If companies cannot adopt the ethics of a host country or expand the standards of the country of origin, what is the answer? Even the traditional paint test – what would people think of your actions if they made the front page of the newspaper? – it is an unreliable guide, because there is no international consensus on standards of business conduct. The provisions of Chapters 2 and 3 apply to all public service professionals, including evaluators. A code of ethics for evaluators should not only refer to the existence of these provisions, but also address them in light of conflict-of-interest standards tailored to the specific needs of the evaluation community. Chapter 4 of the Code deals with “resolutions” relating to code interpretation, conflicts of interest and post-employment employment, as well as disclosure of wrongdoing (whistleblowing). The first five elements have already been discussed. Among other components, ethics training (or learning) is so central to the professionalization process that it deserves special attention in an ethics program. According to Houle: In addition to ethical theories, evaluators are subject to the Public Service Code of Values and Ethics (Code of Values and Ethics), which is part of the conditions of employment of federal employees in regular services and which orders public servants to comply with the behavioural requirements established by their own departments and profession. The Code of Values and Ethics contains a statement on public service values and ethics, conflict of interest measures, post-employment measures and solutions. Since evaluators are already covered by this code, their own code may be shorter and tailored to their specific needs.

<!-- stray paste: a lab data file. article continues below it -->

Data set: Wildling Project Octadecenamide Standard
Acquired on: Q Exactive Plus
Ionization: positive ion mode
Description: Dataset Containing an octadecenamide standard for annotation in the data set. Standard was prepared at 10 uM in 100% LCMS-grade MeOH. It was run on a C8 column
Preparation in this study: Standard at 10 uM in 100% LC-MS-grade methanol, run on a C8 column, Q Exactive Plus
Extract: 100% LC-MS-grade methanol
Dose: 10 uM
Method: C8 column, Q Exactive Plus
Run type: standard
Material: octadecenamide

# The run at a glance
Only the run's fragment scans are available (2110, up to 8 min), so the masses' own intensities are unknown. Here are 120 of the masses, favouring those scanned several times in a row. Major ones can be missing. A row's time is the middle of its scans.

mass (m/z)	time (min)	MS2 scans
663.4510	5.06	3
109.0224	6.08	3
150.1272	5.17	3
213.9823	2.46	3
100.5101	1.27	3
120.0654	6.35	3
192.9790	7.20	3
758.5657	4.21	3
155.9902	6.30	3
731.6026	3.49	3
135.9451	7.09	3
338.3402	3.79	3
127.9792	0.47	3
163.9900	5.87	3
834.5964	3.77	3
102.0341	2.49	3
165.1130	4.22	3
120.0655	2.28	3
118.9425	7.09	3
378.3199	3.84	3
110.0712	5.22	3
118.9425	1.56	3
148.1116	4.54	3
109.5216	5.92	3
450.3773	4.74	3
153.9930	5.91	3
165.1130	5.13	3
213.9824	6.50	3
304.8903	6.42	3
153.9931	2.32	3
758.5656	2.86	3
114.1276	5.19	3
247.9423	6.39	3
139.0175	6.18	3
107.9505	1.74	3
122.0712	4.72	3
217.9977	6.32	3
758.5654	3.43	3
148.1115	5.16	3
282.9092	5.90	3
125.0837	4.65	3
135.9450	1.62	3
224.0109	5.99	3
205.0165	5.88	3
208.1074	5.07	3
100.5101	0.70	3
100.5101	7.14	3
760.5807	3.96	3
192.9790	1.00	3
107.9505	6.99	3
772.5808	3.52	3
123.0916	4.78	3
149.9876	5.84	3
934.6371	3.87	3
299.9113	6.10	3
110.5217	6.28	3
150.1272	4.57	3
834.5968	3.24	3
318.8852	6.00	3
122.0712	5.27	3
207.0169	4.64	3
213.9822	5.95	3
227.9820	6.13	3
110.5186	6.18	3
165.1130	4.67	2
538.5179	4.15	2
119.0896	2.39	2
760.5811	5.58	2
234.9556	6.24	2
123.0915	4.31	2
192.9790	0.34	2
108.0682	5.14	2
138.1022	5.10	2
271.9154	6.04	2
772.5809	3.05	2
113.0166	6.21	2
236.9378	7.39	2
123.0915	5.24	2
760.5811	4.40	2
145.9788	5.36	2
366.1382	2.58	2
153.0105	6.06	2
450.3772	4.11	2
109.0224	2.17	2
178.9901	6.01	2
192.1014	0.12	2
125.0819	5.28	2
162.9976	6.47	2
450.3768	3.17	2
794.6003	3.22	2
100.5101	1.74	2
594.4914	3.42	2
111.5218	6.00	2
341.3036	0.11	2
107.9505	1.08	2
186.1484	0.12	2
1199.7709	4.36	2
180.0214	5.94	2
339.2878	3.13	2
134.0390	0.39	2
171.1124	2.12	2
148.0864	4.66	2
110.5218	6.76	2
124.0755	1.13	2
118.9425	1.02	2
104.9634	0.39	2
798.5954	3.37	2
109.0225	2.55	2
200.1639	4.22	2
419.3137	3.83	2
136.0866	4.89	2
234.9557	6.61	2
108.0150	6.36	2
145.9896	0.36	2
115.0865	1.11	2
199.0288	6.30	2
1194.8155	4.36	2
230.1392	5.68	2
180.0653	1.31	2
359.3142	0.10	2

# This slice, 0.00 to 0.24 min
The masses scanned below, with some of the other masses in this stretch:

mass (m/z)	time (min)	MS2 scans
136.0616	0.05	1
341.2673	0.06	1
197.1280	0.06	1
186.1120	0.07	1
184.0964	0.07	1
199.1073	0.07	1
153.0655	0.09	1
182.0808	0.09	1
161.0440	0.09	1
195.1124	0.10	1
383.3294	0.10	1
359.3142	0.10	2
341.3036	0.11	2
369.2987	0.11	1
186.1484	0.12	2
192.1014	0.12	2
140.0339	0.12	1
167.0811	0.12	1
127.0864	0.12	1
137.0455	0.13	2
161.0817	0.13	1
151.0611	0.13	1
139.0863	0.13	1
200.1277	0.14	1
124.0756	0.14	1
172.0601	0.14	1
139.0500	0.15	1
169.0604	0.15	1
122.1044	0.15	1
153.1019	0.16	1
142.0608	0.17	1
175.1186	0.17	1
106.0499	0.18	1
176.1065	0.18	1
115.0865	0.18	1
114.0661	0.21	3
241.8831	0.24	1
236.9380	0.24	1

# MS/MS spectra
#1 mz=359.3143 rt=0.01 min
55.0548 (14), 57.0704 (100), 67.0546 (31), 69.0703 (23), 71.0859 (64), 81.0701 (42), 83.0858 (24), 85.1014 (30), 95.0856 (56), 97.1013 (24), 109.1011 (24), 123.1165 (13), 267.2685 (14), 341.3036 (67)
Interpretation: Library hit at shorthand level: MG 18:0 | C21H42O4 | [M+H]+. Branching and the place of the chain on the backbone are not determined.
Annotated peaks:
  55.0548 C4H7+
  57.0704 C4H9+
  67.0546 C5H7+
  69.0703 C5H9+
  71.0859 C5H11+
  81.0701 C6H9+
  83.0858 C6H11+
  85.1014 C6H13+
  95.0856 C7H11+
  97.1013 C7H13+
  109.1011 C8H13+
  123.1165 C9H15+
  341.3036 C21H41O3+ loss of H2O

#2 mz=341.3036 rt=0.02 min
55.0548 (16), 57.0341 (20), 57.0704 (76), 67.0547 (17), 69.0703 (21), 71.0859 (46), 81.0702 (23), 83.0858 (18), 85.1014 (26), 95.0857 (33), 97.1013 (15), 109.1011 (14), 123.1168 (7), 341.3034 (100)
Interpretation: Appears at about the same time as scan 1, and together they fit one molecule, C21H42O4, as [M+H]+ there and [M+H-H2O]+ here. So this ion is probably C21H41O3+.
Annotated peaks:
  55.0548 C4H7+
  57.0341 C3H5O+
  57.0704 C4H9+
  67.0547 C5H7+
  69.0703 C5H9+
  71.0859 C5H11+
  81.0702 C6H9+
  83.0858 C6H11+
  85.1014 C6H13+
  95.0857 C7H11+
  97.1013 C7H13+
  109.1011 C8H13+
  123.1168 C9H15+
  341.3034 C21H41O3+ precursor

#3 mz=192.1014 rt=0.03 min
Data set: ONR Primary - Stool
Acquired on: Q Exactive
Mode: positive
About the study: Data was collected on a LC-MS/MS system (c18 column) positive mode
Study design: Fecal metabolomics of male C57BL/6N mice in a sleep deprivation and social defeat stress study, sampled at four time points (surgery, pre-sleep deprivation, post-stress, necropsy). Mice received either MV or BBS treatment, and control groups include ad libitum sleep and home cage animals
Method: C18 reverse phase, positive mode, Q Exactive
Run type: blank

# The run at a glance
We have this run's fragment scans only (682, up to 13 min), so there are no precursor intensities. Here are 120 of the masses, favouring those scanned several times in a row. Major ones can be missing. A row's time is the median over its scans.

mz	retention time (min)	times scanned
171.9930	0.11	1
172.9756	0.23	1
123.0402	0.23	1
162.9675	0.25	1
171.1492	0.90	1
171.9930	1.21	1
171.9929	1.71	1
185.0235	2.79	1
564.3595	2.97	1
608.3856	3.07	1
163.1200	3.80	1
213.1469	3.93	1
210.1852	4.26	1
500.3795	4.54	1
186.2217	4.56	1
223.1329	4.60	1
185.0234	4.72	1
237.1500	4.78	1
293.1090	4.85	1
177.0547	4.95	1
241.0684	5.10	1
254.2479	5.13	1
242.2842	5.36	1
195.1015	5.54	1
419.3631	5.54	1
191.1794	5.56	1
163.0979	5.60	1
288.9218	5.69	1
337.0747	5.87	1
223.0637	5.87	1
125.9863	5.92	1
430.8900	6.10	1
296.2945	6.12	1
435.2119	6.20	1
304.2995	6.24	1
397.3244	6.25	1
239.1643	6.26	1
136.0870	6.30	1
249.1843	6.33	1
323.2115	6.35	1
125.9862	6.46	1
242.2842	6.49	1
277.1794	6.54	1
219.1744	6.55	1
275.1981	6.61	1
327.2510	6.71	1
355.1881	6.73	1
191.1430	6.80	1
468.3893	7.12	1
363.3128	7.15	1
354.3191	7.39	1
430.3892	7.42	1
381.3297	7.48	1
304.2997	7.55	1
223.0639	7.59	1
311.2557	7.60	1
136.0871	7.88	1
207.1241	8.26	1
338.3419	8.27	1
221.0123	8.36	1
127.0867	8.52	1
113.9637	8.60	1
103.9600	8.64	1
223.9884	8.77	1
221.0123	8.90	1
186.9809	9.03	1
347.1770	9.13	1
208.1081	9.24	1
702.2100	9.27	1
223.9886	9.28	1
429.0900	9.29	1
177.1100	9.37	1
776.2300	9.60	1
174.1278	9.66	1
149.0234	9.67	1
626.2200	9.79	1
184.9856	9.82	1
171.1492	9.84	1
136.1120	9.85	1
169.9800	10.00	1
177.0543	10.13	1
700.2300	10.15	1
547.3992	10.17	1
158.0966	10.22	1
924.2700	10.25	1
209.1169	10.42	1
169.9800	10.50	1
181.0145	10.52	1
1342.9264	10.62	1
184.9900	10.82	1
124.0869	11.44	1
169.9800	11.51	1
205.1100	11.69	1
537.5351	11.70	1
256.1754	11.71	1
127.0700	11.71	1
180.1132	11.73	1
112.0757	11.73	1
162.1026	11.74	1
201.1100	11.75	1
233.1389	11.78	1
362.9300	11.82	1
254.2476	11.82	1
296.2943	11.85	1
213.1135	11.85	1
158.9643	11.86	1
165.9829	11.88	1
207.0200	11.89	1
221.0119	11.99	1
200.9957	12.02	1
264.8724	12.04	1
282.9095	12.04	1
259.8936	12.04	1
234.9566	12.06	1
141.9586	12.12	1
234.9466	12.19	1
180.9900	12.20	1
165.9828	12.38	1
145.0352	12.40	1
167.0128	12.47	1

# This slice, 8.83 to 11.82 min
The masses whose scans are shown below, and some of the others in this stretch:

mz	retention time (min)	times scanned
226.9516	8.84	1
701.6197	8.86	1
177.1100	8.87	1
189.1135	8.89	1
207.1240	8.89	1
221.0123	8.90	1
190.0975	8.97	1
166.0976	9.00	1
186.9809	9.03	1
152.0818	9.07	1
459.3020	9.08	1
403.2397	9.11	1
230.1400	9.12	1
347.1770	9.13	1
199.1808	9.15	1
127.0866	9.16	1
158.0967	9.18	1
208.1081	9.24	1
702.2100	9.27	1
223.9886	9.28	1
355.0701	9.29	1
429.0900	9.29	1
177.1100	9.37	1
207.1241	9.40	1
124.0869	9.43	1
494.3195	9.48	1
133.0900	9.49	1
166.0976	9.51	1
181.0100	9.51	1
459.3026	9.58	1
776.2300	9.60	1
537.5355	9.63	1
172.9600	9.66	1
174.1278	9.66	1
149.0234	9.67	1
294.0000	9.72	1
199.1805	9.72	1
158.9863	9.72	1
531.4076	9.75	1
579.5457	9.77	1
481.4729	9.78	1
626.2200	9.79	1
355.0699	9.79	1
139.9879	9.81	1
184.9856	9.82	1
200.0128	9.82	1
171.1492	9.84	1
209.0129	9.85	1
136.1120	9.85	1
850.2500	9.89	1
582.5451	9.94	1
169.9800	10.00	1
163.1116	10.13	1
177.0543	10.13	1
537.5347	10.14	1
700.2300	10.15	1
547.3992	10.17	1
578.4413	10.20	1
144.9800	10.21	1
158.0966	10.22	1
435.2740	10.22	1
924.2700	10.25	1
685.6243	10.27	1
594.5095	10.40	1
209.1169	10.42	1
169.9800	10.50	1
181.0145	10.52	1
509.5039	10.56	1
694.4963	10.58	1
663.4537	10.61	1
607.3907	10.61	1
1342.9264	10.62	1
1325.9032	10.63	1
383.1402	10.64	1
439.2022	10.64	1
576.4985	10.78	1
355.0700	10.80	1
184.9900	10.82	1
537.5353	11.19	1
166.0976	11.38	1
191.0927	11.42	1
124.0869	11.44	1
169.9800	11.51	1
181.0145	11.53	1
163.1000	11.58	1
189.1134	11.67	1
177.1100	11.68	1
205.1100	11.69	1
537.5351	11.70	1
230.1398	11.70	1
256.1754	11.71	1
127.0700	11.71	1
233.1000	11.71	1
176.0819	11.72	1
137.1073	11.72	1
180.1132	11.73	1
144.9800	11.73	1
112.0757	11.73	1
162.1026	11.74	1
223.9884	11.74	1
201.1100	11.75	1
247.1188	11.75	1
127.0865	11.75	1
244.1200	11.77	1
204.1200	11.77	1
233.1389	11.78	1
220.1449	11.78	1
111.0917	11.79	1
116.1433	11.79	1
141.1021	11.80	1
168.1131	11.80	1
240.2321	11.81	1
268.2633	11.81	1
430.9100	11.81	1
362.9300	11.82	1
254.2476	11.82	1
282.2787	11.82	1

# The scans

Chart 1 shows whether each organization provides ethical principles or values as a basis for more specific guidelines in the form of standards or rules. Some codes are close to the Justinian code approach because they are extremely long and detailed. For example, think of the 157-page LSUC code and the ICAO code on 47 pages. The principles and values underlying the long list of rules in each code are not clearly defined and it is appropriate that these two codes be referred to as “rules of professional conduct.” In comparison, other codes (for example. B the CMAC and CCHRA codes) are closer to the Ten Commandments approach because they are relatively short and broadly expressed. The CMA code is still long on 19 pages, but between these two models. It contains 54 brief statements of “responsibilities” but “based on the fundamental principles and values of medical ethics, in particular compassion, benefit, non-virility, respect for people, justice and responsibility.” The AES does not provide ethics training for its members and there is no formal ethics advisor. When members need advice on ethical dilemmas, they are encouraged to consult the code of ethics and each other. Maintaining the code is a prerequisite for membership of the AES. The AES Board of Directors will receive complaints of code violations and may convene a body to review complaints. An offence can lead insulting members to renounce membership.
Leaders who live and work abroad and are not prepared to face moral ambiguity and tension should pack their bags and go home. The view that all business practices can be considered ethical or unethical is too simple. Einstein would have said, “Things should be as simple as possible, but not simpler.” Many business practices, considered unethical in one environment, can be ethical in another environment.